The U.K.'s cost-effectiveness watchdog is looking askance at Botox for chronic migraine. The National Institute for Health and Clinical Excellence has asked Allergan ($AGN) for more data to back up its contention that the injectable drug, best known for its cosmetic use, actually benefits patients who suffer from the debilitating headaches.
NICE said that the Botox injections--given every 12 weeks in at least 31 sites around the head and neck--appears to have "some benefit." But the clinical trials showed the benefit was small, and the data could have been biased, the agency said. "Our independent committee is asking Allergan to provide further information and analysis ... so that it has sufficient evidence to develop sound advice," NICE's Carole Longson said. "Without this additional evidence, potentially we will be unable to advise the NHS that this drug is good value for money for these adults because there are currently too many uncertainties."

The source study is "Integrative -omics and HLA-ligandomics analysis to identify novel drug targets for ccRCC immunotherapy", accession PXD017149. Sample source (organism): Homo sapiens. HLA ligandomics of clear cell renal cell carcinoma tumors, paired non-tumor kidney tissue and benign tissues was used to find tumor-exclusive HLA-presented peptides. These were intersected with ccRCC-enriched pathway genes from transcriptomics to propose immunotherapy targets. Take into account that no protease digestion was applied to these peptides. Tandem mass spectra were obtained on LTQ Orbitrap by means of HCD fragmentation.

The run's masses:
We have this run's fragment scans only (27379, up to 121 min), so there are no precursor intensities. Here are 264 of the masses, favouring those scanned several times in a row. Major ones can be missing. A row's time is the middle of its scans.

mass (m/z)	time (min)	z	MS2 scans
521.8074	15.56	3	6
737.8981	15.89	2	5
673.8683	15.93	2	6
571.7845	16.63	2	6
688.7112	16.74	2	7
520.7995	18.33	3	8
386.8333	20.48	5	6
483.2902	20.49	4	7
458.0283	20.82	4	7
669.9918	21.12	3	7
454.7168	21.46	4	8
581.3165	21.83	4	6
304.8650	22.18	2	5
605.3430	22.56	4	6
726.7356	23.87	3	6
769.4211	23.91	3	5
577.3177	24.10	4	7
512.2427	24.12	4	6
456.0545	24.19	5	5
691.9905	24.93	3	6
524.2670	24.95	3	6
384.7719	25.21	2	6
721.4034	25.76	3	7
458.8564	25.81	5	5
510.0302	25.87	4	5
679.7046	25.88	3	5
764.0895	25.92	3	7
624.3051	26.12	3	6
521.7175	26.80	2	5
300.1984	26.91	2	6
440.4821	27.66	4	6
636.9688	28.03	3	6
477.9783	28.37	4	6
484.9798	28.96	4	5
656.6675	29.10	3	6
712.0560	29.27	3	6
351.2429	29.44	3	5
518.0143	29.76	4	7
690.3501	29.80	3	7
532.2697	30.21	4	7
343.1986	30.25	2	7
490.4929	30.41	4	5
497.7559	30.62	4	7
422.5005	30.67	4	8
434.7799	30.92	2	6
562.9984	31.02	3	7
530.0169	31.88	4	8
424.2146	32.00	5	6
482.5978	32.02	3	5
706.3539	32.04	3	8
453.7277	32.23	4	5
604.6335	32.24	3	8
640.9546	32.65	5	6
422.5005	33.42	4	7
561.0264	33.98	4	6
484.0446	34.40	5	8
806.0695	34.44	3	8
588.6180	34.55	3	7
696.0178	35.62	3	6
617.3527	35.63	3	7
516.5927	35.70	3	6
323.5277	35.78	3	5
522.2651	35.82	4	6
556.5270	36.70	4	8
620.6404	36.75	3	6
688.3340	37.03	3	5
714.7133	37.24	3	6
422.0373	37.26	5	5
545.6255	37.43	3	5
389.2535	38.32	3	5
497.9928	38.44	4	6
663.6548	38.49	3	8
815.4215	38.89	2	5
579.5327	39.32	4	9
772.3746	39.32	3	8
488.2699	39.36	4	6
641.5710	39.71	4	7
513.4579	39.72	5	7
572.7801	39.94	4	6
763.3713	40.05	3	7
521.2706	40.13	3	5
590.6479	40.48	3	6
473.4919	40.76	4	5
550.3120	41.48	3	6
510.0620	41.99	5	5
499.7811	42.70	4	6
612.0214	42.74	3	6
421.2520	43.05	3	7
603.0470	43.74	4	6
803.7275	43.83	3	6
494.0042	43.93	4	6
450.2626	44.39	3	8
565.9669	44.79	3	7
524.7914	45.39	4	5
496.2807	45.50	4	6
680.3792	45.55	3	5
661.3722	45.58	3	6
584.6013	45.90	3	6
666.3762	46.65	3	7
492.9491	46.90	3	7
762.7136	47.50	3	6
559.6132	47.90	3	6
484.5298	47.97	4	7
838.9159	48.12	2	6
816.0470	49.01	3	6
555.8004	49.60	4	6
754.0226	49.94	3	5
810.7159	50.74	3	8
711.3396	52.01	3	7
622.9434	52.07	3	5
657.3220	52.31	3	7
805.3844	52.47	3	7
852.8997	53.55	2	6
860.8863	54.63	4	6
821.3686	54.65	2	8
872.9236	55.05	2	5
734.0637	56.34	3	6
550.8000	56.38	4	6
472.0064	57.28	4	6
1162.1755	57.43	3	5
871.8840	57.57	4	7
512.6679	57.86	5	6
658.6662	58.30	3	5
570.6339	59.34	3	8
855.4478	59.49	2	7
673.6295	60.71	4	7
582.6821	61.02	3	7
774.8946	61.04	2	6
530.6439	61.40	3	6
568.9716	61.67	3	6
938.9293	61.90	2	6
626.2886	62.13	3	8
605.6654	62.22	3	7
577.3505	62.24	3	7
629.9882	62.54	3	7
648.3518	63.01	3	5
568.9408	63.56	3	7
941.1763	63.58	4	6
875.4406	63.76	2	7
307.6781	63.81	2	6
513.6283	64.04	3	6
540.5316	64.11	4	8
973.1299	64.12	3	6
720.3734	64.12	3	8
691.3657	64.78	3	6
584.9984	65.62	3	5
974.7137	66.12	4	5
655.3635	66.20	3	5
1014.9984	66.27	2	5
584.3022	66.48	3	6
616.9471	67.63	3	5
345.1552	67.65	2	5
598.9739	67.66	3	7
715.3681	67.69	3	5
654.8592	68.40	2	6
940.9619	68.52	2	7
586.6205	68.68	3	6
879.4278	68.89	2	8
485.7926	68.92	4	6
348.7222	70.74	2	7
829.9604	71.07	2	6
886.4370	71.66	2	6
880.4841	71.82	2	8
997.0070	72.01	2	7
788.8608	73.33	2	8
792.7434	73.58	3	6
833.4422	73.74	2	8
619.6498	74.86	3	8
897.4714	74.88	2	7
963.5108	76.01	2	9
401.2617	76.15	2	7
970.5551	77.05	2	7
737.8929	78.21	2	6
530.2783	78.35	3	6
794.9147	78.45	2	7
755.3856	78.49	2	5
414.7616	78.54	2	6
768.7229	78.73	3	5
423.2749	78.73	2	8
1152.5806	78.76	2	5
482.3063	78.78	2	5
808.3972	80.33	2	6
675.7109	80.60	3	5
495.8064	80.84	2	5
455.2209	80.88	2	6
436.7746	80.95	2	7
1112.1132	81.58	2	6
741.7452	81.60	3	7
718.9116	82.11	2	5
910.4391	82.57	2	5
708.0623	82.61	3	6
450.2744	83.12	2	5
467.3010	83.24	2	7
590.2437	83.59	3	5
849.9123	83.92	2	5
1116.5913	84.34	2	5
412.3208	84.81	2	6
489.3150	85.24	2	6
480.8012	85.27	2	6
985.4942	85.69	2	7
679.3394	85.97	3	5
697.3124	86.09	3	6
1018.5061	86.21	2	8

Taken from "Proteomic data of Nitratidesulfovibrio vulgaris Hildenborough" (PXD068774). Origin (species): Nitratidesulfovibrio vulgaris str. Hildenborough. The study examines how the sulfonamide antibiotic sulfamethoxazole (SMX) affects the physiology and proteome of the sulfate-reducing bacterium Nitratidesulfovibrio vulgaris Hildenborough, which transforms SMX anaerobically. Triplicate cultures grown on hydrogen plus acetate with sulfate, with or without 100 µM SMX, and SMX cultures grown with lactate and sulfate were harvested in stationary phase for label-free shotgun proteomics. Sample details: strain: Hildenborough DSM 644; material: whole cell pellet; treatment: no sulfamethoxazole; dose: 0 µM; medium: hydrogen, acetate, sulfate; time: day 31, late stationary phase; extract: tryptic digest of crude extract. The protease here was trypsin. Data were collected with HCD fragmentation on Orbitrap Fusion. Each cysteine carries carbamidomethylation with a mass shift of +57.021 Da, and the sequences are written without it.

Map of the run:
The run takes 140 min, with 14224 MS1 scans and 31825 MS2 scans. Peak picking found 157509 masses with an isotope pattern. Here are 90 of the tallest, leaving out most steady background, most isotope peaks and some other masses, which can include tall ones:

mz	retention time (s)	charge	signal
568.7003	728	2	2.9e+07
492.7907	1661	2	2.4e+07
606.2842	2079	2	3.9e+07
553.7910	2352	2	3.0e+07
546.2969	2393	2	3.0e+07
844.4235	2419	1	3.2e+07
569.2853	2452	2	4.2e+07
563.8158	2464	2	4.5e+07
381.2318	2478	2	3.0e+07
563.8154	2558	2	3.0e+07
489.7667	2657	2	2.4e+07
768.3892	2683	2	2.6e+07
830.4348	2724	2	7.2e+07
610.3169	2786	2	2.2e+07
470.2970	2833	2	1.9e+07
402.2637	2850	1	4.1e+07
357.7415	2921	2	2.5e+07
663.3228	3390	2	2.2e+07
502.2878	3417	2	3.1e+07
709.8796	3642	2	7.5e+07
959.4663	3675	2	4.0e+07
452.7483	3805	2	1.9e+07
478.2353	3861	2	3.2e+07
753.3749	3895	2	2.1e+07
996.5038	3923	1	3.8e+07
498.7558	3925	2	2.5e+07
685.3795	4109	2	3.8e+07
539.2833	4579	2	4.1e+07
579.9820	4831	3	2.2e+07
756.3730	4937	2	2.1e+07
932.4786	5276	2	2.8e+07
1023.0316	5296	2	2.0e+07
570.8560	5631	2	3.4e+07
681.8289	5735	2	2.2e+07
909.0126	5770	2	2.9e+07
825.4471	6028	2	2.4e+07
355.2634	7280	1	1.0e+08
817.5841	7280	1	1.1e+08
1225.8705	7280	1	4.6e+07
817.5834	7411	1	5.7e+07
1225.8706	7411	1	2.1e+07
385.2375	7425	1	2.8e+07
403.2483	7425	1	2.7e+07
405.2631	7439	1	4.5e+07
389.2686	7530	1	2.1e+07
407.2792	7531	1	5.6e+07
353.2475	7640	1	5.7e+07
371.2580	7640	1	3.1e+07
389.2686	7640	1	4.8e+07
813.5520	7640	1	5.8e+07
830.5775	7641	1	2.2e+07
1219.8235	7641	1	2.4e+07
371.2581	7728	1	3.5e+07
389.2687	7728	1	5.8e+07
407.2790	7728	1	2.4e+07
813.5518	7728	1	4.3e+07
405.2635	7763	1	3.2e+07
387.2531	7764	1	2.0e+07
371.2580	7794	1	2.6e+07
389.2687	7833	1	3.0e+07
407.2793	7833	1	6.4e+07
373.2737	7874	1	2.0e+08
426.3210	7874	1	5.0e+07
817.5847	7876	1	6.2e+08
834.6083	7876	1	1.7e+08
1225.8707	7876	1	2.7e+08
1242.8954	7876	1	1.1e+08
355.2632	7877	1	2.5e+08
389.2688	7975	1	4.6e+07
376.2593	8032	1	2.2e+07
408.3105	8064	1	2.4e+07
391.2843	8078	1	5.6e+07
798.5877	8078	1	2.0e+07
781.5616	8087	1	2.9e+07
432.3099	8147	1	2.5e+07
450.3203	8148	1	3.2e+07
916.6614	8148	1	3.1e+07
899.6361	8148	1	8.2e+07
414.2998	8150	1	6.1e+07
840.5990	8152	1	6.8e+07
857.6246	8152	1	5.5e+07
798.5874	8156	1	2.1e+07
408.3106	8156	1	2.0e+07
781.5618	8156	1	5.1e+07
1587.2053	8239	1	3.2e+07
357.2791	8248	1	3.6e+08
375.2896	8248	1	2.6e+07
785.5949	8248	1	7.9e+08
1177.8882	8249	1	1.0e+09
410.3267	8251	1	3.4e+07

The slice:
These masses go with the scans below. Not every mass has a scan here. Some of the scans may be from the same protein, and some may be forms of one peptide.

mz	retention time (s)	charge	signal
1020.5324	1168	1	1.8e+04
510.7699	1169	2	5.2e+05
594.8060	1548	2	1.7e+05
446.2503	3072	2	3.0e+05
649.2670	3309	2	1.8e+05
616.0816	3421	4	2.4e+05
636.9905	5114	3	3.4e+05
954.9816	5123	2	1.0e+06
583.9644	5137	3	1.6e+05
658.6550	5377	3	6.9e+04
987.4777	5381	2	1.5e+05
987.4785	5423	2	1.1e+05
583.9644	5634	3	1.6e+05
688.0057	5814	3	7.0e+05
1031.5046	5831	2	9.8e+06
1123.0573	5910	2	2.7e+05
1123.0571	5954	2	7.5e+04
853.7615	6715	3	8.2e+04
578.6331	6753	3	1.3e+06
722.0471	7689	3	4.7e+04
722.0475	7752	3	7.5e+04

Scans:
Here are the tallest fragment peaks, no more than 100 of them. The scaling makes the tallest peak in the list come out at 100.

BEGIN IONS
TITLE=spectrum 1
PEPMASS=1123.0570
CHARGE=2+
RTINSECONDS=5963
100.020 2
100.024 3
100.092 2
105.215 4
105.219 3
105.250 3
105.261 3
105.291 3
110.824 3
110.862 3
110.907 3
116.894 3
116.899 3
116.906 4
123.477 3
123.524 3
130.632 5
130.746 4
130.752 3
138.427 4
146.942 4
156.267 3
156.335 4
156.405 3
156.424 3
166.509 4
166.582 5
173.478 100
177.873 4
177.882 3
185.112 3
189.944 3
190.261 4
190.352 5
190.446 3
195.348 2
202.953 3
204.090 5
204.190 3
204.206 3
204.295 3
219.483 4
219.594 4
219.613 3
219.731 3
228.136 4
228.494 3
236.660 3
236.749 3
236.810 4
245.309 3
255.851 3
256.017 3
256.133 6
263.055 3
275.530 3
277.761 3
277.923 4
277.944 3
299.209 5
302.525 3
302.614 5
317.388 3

Allergan said it was "working constructively" to address NICE's concerns. New evidence for the agency will show "that treatment with Botox is both a cost effective and clinically meaningful treatment option for patients suffering from this debilitating condition." NICE estimated that the cost of the Botox injections would be about £350, or about $550, for each round.
The U.S.-based drugmaker is looking to medical uses of Botox to pump up sales of the drug going forward. A form of the botulinum toxin, Botox is commonly used to fight wrinkles, but it's also approved to treat muscle spasticity, to prevent migraine, and to treat incontinence in patients with spinal cord injuries or certain neurological disorders. The company is aiming for a more general overactive-bladder indication as well. Sanford C. Bernstein analysts have said that the migraine use could help to almost double Botox's annual sales to $2.3 billion, Bloomberg notes.